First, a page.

I mean, so he got some technicians to enable a feature that is disabled because most gamblers do not like it.
Then he won enough and had someone else cash it out because he knew that it would raise eyebrows.
That just seems like an intelligent move.
The casino's got to audit the code, so did the gaming commission.
Maybe they should have better audits rather than rubber stamps?
Because it sounds like some guy did a better audit than them and used it to gain an edge usually reserved for the house.
Now if he planted the bug, or paid someone to or whatever, then there's crime here.
But otherwise, I'm not seeing it.
Groups track roulette tables religiously in order to find ones that have an players edge if certain numbers are played, and that is legal.
Casino's swap the tables overnight retire popular ones, conceal, etc.
In this case, the casino's jsut need to audit the code a bit better.
So he asked for and was given continue reading couple adjustments to the machine, what is the problem?
Had the casino not liked his request they could have denied it.
You're dealing with people that will accuse you of being a cheat or blacklist you for no other reason than being too successful.
Of course they used a mule.
The fact that they could dupe the staff into triggering the bug is interesting.
Dunno if I buy into the "innocent employee" routine though.
Although there are effective enough ways at getting at the truth there.
No, they found a set of buttons that could improve their odds.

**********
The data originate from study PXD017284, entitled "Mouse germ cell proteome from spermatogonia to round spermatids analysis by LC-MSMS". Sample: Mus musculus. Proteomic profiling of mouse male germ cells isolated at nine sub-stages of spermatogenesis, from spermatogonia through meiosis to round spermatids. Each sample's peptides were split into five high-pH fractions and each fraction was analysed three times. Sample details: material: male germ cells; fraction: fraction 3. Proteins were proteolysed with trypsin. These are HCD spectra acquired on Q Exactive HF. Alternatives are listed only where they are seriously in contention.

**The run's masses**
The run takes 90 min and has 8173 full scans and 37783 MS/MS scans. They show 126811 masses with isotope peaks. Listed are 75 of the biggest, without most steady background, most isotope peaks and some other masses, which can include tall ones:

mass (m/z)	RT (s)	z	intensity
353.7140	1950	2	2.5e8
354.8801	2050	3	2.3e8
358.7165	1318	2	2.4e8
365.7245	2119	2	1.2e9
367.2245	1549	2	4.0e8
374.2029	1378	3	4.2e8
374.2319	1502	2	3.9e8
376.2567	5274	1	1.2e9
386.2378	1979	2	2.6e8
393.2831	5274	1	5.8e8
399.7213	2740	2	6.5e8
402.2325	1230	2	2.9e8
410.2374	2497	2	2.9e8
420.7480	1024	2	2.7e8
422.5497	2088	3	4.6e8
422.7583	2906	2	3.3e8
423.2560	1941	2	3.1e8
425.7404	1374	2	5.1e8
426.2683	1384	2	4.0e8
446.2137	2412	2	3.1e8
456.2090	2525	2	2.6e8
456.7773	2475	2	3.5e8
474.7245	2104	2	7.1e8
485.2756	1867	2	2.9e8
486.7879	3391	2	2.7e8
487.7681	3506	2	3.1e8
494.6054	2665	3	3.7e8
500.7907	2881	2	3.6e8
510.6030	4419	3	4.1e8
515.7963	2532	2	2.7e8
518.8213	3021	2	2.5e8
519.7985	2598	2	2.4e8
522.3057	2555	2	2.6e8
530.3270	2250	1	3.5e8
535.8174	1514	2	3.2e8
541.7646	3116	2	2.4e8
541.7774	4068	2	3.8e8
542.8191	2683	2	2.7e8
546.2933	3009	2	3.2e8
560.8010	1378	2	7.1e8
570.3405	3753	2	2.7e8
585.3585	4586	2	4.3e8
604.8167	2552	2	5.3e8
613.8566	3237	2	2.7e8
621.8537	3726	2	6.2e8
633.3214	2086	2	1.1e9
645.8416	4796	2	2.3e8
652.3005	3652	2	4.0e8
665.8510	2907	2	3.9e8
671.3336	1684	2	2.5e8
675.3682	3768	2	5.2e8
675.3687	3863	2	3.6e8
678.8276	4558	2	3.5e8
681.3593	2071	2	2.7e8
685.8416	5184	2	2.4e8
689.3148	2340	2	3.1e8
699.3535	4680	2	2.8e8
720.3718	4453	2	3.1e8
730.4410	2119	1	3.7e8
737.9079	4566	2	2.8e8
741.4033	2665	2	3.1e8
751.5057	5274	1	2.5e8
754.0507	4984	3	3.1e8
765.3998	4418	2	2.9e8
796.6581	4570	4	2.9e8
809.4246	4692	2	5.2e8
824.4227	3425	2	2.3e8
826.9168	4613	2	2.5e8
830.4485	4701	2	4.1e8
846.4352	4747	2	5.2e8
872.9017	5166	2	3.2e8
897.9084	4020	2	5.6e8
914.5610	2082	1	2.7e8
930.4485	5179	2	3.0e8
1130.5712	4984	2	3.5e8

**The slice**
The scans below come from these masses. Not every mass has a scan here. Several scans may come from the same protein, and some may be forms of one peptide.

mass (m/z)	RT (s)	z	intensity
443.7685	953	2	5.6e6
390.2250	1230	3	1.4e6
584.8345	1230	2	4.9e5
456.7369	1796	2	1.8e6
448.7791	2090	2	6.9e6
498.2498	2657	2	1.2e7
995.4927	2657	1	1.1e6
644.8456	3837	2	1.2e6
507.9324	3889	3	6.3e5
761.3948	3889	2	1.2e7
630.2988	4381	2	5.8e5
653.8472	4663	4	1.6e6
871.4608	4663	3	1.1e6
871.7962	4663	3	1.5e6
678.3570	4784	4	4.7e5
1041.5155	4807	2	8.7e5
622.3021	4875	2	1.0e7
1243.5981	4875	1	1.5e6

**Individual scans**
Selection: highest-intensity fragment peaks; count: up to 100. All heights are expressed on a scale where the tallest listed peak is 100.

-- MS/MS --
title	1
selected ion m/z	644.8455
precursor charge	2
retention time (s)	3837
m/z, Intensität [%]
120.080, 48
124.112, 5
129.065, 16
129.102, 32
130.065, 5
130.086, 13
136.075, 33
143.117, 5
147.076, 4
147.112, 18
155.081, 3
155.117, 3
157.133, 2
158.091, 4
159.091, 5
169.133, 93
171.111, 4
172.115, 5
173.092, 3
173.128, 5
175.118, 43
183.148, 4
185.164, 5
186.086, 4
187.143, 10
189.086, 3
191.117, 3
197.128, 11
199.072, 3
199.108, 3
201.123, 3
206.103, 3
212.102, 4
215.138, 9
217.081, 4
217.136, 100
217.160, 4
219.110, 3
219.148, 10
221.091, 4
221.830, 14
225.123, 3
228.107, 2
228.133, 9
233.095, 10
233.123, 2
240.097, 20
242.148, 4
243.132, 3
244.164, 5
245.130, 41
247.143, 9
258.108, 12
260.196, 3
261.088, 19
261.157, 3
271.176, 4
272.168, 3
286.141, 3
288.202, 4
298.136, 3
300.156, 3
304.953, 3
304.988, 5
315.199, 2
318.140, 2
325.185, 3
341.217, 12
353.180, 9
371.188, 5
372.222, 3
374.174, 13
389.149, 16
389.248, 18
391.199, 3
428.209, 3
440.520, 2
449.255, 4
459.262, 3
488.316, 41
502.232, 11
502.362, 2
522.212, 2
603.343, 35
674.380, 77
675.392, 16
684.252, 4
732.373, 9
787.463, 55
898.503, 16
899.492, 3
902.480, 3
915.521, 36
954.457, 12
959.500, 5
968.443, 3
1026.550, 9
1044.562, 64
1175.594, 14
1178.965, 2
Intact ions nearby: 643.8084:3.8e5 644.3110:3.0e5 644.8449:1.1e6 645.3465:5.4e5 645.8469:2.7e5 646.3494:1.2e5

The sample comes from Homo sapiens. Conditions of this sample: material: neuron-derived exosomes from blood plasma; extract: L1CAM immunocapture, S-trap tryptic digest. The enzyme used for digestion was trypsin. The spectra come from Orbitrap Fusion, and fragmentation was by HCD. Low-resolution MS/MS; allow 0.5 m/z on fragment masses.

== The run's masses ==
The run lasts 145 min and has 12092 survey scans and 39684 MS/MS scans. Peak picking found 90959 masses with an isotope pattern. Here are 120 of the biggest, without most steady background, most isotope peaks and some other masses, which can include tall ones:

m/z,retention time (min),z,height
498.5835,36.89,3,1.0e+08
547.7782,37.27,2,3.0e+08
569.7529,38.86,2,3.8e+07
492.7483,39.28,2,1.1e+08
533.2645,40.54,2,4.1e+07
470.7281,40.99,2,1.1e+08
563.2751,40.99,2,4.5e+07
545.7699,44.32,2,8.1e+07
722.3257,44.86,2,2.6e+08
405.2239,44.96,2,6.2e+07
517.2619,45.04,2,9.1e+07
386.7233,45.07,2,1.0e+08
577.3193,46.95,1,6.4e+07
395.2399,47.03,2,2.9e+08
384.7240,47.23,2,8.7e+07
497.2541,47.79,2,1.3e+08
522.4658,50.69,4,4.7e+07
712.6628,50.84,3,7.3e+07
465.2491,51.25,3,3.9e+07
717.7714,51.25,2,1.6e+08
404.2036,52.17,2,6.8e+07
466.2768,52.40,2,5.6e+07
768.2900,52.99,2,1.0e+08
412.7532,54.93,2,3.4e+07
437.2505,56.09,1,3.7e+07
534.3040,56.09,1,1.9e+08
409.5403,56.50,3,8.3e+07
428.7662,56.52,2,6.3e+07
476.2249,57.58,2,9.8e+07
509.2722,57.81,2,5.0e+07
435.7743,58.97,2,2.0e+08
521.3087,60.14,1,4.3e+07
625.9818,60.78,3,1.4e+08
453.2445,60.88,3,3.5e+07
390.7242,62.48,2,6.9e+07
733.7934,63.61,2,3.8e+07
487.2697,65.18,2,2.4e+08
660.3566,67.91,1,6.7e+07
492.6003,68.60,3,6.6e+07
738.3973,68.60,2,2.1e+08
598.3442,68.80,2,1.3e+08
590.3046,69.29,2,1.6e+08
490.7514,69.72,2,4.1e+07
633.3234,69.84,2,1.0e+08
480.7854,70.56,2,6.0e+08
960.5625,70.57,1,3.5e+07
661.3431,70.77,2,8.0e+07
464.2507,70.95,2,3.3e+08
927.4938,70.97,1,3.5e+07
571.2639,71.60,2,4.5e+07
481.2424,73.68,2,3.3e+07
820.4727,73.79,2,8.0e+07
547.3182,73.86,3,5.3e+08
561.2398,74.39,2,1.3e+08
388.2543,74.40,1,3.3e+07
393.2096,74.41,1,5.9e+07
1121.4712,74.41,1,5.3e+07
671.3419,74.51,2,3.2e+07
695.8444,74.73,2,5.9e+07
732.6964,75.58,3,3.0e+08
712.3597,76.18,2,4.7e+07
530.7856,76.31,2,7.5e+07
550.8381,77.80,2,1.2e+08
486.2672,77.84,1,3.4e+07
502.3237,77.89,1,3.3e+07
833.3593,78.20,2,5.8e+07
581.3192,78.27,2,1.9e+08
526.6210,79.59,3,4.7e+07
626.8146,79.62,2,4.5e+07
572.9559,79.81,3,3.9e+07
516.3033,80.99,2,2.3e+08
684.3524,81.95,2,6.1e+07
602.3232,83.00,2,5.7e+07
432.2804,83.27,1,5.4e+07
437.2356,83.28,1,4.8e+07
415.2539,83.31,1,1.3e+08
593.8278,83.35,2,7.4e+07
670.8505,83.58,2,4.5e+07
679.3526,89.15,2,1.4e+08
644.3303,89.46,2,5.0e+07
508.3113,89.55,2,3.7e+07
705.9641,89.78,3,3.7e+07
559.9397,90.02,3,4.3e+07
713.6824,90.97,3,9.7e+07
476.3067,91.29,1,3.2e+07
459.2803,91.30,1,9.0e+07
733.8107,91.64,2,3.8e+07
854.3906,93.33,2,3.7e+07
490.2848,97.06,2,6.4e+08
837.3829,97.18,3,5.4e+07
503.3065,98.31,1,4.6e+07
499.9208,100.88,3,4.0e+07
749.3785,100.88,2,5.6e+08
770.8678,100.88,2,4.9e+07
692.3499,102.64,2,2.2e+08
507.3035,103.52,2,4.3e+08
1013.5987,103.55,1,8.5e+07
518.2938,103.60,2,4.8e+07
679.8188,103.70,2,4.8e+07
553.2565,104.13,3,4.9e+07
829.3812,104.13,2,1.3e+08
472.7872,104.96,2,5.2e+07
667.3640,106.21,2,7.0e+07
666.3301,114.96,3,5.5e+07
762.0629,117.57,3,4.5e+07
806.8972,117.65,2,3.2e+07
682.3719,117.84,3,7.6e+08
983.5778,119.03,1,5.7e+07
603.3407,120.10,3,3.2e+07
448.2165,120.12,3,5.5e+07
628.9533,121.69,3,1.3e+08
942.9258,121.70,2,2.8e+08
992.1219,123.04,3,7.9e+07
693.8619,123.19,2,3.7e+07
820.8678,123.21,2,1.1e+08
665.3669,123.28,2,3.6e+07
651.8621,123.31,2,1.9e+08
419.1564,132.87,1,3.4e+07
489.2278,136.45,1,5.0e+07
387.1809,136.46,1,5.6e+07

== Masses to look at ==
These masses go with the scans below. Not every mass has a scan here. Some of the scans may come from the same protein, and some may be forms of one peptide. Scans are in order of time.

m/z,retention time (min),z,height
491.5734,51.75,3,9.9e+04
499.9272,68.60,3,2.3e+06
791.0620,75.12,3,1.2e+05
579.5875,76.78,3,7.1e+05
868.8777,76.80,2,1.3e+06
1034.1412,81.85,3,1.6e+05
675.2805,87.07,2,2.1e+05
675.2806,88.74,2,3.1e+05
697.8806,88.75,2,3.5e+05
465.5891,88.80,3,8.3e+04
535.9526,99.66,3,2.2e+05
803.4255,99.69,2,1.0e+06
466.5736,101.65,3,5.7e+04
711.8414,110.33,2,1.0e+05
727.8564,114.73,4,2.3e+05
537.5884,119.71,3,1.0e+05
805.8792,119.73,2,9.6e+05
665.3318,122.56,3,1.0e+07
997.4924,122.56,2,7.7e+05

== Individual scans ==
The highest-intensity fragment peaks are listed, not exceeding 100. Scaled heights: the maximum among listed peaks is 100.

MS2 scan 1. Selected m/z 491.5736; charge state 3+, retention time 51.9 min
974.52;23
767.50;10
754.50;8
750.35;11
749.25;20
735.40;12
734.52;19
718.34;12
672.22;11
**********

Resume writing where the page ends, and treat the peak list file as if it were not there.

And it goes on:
All gamblers strive for ways to improve their odds.
Finding a way to play a game that improves your odds is not fraud, tampering with the machine or using slugs instead of coins is fraud.
The house made a bet and now wants out of it.
If you actually RTFA, in all fairness, what they are accusing the man of IS cracking with the help of social engineering.
This isn't some "tap the side of the box three times and put in two coins" trick, it requires getting an employee to open the machine, set an option that is usually NOT set, then using a precise set of button pushes, it creates a FALSE jackpot, which might have been put there for testing or display only, as the machine doesn't record it as a jackpot at all.
The guy didn't even put a co YOU'RE going to be paying for his trial and incarceration, because he made use of software errors to profit from a company which profits have 10 free all slots mine other people's gambling.
Isn't this the free market at work?
If it's a problem, then fix the machines.
Good luck to him; he may have broken the law, but he's done nothing wrong.
Even if you have an unlocked door, it's still illegal to break into a person's house.
This is completely different - the man paid for the right to interact with the machines, and he interacted with the machines.
He did not take a hammer and break the machine, he played the game according to the rules that the machine enforced.
The fact that the casino screwed up and made the rules have a loophole in them changes nothing.
So remind me again what we think of people who exploit bugs in WoW, or evercrack?
Hell back in the MUD days about the only rule you could count on to be enforced in nearly any MUD you went to is "Please report any bugs you find, exploiting a bug will get you banned.